To begin, then, let’s clear this up.  First, Maslow never used the pyramid diagram in any of his writings; this is an addition of later textbook writers.

Second, he didn’t intend the ‘hierarchy’ as an excuse for selfishness or delaying pursuit of higher needs; rather, he noted with considerable interest that there are people, like great reformers and saints, who are remarkable precisely because they subordinated material to altruism — and he implied that we all ought to emulate their example.  In other words, to the extent this hierarchy does exist, it is the condition of the fallen human race, and not how we should like it to remain.

Third, that people have basic drives for material needs is hardly a surprising or original suggestion;  the innovation of Maslow’s system is precisely that it includes higher needs at all — something surprisingly few psychologists were willing to admit when Maslow wrote.

Finally, Maslow proposed the hierarchy of needs relatively early in his career; over time he moved decisively towards a focus on higher needs; it is this emphasis which is clearly his greatest legacy.

Yet today, decades later, his legacy remains dimly understood and barely appreciated.  There are several reasons for this, including the emergence of a kind of  pseudo-positive psychology that in the 1990’s, using Maslow’s term yet ignoring him and his work.  But another reason is perhaps the regrettable tendency of human beings to latch onto a simplistic idea like a pyramid diagram and then rest there in the pretension of knowing something real and solid.

Rather than berate human folly (they very problem we’re trying to fix), let’s fight fire with fire.  That is, if we need a diagram to get a concept across, let’s supply a better one that expresses Maslow’s thought.  I propose on below.

mandala hires

The point is to give visual expression to Maslow’s real contribution, which is what he called Being psychology.  We can define Being-psychology in a number of ways.  At one level, it’s the psychology behind all the great religions and philosophies of the world — the perennial psychology.  It involves a transcendence of egoism and the inauthentic world of ‘seeming,’ and stepping into the reality of here and now fully alive: being fully in the world whilst simultaneously connected with the great Ideals of Truth, Beauty, Harmony, Love and Goodness. It is the psychology peak experiences, flow states, aesthetics, fulfillment, love and harmony.

Defined negatively, it is concerned with life free from anxieties, doubts, fears, anger and the other forms of negative cognition that oppose happy and fulfilling existence.  In short, Being-psychology is the psychology of life as we wish it to be; it is the aim of our life, what we strive for.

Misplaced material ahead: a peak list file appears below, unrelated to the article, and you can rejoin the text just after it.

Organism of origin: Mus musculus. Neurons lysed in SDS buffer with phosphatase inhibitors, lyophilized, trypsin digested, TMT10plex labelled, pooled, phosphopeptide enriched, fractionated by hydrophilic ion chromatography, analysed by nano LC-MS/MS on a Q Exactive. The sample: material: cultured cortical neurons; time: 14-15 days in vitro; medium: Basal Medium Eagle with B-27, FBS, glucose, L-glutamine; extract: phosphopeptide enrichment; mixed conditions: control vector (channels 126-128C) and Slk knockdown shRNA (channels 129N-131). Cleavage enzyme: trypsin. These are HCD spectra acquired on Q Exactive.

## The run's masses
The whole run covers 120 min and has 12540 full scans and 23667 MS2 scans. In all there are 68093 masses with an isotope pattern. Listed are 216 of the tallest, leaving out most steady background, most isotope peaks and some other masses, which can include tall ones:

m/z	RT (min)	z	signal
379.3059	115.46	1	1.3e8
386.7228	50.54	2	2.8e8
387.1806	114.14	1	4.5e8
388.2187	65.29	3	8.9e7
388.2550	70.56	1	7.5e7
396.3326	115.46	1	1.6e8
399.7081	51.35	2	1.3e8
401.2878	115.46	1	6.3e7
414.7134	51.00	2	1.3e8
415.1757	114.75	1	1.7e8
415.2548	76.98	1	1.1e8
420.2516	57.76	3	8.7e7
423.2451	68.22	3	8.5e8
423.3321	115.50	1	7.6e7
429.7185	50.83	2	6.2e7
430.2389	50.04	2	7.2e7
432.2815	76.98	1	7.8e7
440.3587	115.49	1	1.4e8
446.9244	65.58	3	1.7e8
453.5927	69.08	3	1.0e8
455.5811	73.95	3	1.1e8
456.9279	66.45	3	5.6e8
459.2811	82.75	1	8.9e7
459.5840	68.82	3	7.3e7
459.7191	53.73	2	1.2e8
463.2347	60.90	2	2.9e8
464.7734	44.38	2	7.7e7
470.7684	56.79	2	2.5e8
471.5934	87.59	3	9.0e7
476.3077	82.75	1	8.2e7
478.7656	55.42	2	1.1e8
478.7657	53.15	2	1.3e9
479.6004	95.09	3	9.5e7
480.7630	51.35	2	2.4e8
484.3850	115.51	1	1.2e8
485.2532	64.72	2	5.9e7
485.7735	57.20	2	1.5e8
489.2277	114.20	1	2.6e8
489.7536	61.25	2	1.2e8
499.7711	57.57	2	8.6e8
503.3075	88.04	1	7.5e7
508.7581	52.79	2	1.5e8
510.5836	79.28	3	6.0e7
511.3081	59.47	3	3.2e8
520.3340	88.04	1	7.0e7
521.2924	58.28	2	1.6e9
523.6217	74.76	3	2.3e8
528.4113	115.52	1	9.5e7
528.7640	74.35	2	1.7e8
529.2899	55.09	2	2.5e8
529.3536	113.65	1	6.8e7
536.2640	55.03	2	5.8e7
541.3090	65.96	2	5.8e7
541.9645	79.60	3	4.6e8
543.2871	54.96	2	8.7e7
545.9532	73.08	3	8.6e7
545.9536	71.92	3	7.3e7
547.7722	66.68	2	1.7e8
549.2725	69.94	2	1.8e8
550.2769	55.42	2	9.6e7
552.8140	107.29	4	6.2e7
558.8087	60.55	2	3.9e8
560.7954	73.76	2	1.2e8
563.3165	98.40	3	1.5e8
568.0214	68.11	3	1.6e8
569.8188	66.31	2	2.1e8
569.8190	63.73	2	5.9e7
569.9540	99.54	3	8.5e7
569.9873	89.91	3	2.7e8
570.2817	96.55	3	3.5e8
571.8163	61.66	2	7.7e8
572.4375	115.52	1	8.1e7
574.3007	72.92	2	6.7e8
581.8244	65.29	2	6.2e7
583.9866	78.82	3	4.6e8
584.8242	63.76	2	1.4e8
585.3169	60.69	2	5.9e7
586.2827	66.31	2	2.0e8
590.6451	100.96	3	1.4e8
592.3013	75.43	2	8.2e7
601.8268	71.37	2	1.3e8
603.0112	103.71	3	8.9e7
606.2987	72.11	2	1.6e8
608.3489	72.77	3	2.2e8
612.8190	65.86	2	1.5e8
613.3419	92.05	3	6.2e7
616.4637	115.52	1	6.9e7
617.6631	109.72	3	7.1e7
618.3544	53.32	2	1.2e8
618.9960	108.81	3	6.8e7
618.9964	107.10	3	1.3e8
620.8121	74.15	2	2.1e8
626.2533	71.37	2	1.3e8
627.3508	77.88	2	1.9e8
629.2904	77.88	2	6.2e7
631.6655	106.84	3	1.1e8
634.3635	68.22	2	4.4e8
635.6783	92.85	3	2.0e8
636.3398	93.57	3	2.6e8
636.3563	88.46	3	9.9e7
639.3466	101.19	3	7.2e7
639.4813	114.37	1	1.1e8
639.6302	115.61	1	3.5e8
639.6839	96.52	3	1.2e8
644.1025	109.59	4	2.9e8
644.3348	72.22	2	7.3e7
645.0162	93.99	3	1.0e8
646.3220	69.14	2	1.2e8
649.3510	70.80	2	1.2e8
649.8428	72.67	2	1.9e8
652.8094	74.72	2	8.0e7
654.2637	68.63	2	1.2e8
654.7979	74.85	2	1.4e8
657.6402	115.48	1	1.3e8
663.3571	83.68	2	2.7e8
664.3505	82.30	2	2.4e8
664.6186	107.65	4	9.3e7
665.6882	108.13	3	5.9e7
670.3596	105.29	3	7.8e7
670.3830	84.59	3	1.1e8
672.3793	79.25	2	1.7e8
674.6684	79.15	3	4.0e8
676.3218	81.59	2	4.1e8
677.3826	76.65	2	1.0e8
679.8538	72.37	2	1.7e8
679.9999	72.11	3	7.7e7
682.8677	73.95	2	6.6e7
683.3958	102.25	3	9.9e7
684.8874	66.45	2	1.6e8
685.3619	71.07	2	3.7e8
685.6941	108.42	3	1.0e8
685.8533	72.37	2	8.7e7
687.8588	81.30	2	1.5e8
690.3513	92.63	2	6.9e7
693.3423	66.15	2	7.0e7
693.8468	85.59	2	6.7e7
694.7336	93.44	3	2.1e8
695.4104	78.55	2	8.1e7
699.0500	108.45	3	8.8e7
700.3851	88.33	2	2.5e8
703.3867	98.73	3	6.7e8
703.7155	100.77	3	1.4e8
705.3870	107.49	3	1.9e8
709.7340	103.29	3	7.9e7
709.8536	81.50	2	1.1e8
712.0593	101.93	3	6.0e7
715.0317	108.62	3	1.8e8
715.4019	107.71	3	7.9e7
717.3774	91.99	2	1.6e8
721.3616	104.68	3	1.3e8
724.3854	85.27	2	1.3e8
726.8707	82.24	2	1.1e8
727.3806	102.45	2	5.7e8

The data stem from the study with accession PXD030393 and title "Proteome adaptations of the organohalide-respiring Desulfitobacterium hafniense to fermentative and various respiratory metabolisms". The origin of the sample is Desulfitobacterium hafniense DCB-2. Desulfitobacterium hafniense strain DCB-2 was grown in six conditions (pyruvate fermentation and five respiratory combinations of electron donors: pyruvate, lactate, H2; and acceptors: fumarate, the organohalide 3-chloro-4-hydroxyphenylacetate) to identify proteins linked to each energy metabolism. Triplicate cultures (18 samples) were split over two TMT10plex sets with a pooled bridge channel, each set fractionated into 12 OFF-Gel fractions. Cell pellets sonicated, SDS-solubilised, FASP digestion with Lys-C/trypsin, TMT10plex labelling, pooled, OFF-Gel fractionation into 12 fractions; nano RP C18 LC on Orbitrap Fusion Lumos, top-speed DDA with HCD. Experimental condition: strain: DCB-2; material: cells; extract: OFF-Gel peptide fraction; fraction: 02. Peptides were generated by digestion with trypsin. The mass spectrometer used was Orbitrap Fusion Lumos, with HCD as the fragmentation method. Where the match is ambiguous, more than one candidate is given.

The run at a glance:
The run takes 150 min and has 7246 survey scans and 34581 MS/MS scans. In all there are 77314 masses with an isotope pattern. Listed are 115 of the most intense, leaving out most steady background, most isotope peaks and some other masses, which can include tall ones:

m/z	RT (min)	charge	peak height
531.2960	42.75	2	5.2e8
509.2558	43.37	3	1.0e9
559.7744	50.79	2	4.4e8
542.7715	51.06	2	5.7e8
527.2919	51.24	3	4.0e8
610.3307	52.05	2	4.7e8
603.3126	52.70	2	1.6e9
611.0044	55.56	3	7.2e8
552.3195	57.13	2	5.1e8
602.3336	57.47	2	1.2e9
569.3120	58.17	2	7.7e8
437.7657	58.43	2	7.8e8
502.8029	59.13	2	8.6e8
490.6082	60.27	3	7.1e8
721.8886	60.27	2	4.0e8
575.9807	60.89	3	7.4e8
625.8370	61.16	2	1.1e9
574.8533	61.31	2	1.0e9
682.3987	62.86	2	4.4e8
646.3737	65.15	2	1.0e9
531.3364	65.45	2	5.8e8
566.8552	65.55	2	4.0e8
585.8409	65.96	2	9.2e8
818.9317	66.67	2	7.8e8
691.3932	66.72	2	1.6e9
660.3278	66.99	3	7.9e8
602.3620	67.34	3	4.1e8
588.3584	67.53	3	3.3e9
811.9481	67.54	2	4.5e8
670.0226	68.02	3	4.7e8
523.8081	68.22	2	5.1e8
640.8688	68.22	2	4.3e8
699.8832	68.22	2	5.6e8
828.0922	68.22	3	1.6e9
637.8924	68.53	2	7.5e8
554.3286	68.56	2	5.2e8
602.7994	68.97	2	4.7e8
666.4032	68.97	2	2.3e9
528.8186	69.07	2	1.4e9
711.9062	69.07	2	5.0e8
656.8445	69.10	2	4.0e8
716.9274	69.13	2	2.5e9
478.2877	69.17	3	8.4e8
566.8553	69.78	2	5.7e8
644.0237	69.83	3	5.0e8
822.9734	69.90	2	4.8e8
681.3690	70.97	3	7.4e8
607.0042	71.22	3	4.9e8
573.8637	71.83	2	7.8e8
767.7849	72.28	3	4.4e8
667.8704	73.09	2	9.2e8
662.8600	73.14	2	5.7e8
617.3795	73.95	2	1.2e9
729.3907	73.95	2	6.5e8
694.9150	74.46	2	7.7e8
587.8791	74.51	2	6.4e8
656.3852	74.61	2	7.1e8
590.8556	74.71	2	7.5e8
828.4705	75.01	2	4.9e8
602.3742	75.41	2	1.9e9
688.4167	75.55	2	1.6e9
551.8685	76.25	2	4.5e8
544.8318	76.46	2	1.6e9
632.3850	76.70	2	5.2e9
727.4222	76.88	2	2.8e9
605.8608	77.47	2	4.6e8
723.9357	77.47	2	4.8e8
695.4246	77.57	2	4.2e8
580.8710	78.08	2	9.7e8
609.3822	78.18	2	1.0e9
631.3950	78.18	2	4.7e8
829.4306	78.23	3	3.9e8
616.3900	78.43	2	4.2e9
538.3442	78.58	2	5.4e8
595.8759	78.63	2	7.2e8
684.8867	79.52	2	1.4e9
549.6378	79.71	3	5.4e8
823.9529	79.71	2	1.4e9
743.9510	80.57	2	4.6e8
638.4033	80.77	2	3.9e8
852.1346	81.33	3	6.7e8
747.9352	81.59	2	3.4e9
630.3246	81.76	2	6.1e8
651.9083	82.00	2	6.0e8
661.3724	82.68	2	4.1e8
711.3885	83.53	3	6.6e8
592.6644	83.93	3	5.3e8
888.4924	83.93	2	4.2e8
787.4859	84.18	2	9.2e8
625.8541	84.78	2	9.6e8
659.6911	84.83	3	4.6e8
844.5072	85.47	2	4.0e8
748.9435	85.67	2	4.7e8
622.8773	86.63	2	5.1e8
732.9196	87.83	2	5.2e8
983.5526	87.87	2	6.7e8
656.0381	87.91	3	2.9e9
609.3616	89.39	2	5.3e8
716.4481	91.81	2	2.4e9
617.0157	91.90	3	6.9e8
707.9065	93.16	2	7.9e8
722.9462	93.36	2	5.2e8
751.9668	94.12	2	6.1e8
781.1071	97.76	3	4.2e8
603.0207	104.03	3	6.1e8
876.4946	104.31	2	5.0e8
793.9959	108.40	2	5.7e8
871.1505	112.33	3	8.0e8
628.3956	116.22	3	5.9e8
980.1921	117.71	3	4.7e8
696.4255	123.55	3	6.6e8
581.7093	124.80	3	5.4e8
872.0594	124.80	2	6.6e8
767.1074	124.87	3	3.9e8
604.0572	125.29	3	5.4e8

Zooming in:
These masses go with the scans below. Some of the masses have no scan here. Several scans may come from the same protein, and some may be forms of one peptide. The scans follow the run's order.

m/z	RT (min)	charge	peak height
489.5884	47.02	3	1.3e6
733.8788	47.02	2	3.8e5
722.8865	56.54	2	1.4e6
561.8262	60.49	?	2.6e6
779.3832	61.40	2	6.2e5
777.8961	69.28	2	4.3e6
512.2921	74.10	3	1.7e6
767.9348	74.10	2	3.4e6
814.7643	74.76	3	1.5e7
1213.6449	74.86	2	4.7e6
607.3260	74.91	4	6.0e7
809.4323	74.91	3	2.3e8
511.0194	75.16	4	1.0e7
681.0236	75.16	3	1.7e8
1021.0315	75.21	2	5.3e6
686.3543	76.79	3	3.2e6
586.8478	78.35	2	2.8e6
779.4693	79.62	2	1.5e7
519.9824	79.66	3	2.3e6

In future articles I’ll explain more about Being-psychology.  Here I simply wish to comment on its significance for the modern world and relevance to contemporary research.  One of the great merits of Maslow’s psychology — how it goes beyond traditional formulations of the perennial psychology like religion, Platonic Idealism and Transcendentalism — is that it is completely naturalistic.  Maslow, in fact, was more less an atheist. Yet he was convinced that all the great psychological and ethical teachings of the world’s religions are grounded in absolute truths of human nature.  He believed we are biologically designed and intended (perhaps by an intelligent universe) to be Idealists.  And unless we express this side of our nature we cannot be true to ourselves or attain to any great measure of happiness.

While not especially systematic in this thinking, Maslow was nonetheless extremely rationalistic, scientific and empirical.  His humanistic theories originated from analysis of answers to surveys and interviews he conducted.  Throughout his works he proposes practical testable hypotheses.  This empirical orientation means that Being-psychology supplies a bridge between science and religion. Maslow also considered the practical applications of Being-psychology and was especially concerned with applying it in industrial settings to improve worker satisfaction, morale and productivity.

Here then is a new way to look at Maslow’s theory: at the center of Philosophy, Religion, Science, and Culture, connecting them, and enabling ideas and discoveries to flow from one area to the others.  Let this much, then, serve as food for though and as an introduction to further posts.


Maslow, Abraham H. (1965). Eupsychian management. Homewood, IL: Irwin (reprinted Wiley, 1998).

Maslow, Abraham H. (1968). Toward a psychology of Being. 2nd ed. New York: Van Nostrand. Ch. 6. Cognition of being in the peak experiences. (pp. 71−102)

Maslow, Abraham H. (1971). The farther reaches of human nature. New York: Viking (republished: Arkana, 1993). Ch. 9. Notes on Being-Psychology. pp. 121−142.

Van Gogh: Christ – “an artist greater than all artists”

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Vincent Van Gogh, Sower with Setting Sun, June 1888

“Christ — alone — among all the philosophers, magicians, &c. declared eternal life – the endlessness of time, the non-existence of death – to be the principal certainty. The necessity and the raison d’être of serenity and devotion.